Unusually, Wikipedia is quite helpful on the subject.

Link to comment
Share on other sites

Superpants

Sounds about right to me. That's why when you build things like a brick sh*t house they don't break as you are not exceeding the lower elastic limit ( or whatever it is called)

As for snapping half shafts under low load, it is probably after over stressing it previously, and starting a crack in the material. The crack propogates, but there is still enough metal to transmit the applied power until it eventually breaks.

When I used to comp a lightweight, if I had a really heavy landing with power on I would change the half shafts - assuming I got to the end of the event without incident.

Link to comment
Share on other sites

Are all halfshafts destined to snap?

For example i have an FWD car that has done ~200k miles. Considering the lack of impact and shock loading (as the car is an auto FWD car) will thes halfshafts eventually snap? Does metal get weaker due to use or does it "work harden" with time?

Will the halfshafts in my car be stronger or weaker than when they were first installed?

if metal isn't "worn" down, or destroyed by rust, does it have a useful life? i would guess it would be in the tens or hundreds of years?

This got me thinking of LR halfshafts, do they break with such frequency purely because they aren't specified for our needs? or do older ones break with due to "age"?

(this question discounts vagaries of manufacturing and wear patterns- ie ignore fractures due to bad manufacturing)

Basics of fatigue has nbeen farily well covered already.

The material itself does not age, so the material itself is as strong as when the car was new, but it may well contain cracks, which weakens the component. As the crack (s) propagate there is less and less area left which is accying the load and eventually it is small enough that a very small load can snap the last part.

Aluminium notably does not have an endurance limit, as steel, hence crack tests in airfraft components. When the crack is long enough the part is changed out.

For engine components, which see an enourmous amount of loadings and unloadings it is often the endurance limit that is the designing factor, while Axle/chassis components see fewer rpms and hence fewer loadings and can be designed to a higher level of stress and a set fatigue life.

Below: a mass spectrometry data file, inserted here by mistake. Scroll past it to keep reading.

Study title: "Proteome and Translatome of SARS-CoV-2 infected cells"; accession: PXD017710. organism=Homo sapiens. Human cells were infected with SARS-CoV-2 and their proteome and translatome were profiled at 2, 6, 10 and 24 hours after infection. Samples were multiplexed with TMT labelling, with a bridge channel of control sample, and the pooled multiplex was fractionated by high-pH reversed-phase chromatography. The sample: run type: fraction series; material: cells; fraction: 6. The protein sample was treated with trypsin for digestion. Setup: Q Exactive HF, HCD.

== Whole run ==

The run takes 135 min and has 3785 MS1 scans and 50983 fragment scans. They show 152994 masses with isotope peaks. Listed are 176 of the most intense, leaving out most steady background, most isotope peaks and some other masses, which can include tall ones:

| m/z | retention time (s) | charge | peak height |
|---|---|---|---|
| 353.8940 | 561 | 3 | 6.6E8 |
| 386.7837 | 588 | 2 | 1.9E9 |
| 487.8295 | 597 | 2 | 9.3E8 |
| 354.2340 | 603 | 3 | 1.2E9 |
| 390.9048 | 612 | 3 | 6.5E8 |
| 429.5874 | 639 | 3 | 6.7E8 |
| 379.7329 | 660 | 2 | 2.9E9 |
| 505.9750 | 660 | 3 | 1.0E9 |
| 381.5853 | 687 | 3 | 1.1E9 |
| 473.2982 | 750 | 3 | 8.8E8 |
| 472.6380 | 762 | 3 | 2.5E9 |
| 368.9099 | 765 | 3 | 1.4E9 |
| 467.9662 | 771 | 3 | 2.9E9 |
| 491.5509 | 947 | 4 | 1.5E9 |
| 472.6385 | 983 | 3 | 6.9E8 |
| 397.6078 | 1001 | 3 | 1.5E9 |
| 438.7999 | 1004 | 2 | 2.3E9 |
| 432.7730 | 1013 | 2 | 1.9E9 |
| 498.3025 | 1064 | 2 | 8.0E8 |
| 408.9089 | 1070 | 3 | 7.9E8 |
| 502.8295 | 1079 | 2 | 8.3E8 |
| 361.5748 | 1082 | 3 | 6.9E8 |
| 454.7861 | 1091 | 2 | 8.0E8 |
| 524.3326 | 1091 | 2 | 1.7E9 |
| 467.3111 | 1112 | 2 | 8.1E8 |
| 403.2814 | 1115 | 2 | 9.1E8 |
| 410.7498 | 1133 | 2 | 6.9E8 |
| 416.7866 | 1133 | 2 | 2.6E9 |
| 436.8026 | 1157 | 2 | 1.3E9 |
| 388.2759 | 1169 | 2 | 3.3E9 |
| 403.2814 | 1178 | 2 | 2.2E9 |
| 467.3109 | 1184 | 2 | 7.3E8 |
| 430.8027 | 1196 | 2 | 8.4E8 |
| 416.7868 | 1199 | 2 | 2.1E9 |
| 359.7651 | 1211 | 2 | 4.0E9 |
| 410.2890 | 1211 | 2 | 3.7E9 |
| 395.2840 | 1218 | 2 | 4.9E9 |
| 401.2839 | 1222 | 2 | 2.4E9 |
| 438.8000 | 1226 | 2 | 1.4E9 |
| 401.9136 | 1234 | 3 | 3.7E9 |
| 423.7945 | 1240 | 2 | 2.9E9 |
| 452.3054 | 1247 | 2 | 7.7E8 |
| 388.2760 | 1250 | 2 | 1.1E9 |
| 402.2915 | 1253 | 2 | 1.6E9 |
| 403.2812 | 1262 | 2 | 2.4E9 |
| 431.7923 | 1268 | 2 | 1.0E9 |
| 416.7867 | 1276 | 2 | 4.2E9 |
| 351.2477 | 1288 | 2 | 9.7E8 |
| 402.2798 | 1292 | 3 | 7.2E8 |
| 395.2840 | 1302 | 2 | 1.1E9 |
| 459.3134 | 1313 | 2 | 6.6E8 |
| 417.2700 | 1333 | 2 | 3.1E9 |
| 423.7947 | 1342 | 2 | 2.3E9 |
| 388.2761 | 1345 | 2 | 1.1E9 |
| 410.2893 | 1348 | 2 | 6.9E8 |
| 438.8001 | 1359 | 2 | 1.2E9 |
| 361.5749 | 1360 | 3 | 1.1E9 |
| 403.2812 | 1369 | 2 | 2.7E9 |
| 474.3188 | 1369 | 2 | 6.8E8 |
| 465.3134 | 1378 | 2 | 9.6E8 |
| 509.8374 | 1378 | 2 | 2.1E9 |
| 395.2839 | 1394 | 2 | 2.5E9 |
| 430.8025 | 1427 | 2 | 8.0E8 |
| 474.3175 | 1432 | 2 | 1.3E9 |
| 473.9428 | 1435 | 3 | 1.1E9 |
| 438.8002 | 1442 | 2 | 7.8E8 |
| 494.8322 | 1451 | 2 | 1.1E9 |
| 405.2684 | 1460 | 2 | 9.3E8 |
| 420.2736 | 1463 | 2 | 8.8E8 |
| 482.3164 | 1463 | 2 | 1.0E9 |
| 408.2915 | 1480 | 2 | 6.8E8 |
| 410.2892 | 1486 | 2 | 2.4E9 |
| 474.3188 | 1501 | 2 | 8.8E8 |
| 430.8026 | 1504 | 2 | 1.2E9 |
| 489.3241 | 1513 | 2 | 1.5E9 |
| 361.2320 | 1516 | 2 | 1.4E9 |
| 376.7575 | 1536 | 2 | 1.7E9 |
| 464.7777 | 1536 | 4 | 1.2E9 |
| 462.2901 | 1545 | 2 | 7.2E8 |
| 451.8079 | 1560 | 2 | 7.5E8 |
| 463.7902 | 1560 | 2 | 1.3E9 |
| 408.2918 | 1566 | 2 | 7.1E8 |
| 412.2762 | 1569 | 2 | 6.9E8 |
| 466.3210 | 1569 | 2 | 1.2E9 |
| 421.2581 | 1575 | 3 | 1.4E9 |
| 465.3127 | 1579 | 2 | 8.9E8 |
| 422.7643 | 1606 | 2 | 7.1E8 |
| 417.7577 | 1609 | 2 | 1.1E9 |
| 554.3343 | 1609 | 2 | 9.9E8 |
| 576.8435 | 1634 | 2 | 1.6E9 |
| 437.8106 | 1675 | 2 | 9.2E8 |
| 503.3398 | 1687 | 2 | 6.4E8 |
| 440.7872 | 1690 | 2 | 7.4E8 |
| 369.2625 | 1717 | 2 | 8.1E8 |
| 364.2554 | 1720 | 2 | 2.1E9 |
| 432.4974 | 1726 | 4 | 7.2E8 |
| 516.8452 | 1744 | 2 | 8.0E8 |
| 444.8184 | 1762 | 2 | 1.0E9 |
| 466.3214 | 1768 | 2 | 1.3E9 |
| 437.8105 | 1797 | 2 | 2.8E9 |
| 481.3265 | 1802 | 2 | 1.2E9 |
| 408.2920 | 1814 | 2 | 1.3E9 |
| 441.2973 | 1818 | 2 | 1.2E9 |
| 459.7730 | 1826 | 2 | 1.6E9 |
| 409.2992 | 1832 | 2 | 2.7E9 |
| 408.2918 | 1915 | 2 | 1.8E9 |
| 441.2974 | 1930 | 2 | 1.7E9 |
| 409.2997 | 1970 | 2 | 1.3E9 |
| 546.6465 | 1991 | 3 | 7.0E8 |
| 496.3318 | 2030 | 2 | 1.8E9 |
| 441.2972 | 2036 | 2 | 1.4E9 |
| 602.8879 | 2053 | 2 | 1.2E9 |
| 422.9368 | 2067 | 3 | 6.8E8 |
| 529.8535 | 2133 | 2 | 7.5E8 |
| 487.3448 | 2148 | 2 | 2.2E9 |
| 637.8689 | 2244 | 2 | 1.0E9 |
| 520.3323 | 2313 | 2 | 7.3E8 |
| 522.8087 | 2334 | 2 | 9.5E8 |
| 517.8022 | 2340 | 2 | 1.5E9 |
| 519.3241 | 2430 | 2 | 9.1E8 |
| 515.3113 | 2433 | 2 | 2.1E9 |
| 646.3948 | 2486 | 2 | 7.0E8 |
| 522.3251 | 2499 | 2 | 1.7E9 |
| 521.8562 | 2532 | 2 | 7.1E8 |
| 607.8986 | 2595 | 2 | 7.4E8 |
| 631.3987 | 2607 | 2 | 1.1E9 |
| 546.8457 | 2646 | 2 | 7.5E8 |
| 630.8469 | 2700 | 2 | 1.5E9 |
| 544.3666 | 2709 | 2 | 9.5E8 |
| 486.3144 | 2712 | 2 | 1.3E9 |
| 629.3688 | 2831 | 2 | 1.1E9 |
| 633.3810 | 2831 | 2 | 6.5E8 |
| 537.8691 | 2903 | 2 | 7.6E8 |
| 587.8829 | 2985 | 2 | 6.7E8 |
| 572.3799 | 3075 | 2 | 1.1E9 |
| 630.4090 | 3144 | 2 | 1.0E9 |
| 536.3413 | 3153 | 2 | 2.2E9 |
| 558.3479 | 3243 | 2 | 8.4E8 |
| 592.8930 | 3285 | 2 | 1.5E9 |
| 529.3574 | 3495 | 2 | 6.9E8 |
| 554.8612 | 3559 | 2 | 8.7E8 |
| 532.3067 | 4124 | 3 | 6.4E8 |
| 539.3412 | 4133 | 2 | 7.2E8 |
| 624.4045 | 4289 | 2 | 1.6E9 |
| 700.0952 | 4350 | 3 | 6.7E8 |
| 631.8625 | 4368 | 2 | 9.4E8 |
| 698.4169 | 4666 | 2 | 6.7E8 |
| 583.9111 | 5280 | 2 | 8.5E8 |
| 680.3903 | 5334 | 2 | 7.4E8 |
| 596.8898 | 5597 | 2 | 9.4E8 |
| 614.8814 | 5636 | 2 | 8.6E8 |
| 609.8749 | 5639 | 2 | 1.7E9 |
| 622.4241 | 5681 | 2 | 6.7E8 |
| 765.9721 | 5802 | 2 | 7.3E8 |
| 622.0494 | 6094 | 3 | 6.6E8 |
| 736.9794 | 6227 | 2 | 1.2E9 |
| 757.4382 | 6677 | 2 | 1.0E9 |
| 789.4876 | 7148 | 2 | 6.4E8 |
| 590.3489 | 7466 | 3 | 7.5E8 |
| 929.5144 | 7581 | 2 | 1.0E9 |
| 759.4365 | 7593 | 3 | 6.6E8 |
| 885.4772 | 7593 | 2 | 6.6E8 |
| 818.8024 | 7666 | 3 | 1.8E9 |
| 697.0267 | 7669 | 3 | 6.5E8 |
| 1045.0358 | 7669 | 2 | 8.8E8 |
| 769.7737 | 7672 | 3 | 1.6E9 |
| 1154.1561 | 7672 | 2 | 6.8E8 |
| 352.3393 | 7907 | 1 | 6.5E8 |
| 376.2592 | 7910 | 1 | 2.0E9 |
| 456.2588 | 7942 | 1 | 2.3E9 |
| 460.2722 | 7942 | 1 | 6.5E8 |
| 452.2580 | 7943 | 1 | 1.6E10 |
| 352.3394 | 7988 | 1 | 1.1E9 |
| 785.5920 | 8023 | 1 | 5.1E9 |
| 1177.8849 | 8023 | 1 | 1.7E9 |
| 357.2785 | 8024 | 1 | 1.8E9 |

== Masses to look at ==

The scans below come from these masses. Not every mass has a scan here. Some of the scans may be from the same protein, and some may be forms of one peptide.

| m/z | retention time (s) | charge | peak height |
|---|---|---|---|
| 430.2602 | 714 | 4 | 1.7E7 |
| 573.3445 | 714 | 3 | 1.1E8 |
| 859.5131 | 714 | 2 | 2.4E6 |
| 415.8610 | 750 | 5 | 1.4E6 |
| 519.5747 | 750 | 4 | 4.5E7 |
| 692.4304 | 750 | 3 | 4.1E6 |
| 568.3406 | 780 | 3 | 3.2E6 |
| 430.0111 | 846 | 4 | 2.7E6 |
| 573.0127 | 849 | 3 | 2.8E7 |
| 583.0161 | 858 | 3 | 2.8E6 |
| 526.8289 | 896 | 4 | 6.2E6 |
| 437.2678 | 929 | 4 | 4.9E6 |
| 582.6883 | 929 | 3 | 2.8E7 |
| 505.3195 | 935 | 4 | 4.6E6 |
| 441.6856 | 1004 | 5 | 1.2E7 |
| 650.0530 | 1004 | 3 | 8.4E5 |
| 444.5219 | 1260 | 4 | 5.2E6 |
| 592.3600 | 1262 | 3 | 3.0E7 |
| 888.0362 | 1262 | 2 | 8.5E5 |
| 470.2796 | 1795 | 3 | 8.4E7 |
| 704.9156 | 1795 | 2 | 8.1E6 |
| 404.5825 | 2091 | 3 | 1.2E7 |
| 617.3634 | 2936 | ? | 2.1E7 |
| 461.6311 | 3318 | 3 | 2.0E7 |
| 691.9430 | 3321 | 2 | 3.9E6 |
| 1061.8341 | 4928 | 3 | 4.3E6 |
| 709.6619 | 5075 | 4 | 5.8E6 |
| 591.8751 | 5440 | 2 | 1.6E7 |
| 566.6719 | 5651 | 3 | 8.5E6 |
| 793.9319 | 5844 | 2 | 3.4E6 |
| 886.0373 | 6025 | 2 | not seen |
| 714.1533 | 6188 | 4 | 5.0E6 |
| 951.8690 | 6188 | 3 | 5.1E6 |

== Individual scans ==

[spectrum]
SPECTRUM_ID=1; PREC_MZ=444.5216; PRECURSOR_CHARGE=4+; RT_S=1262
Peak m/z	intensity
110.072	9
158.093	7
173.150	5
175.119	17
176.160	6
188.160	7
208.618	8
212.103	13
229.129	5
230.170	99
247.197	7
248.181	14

The simple answer is that LR half shafts are not designed for the loads. The reason the RR was full time 4x4 I think was just to spread the load on 4 halfshafts because 2 were deemed not strong enough.

Tobias (works with fatigue related problems ;-) )

Link to comment
Share on other sites

The reason the RR was full time 4x4 I think was just to spread the load on 4 halfshafts because 2 were deemed not strong enough.

Tobias (works with fatigue related problems ;-) )

That's my understanding too, also the reason why Series Landies select 4WD automatically in low ratio.

Link to comment
Share on other sites

Join the conversation

You can post now and register later. If you have an account, sign in now to post with your account.
Note: Your post will require moderator approval before it will be visible.

Guest
Reply to this topic...

×   Pasted as rich text.   Paste as plain text instead

  Only 75 emoji are allowed.

×   Your link has been automatically embedded.   Display as a link instead

×   Your previous content has been restored.   Clear editor

×   You cannot paste images directly. Upload or insert images from URL.

 Share

×
×
  • Create New...

Important Information

We use cookies to ensure you get the best experience. By using our website you agree to our Cookie Policy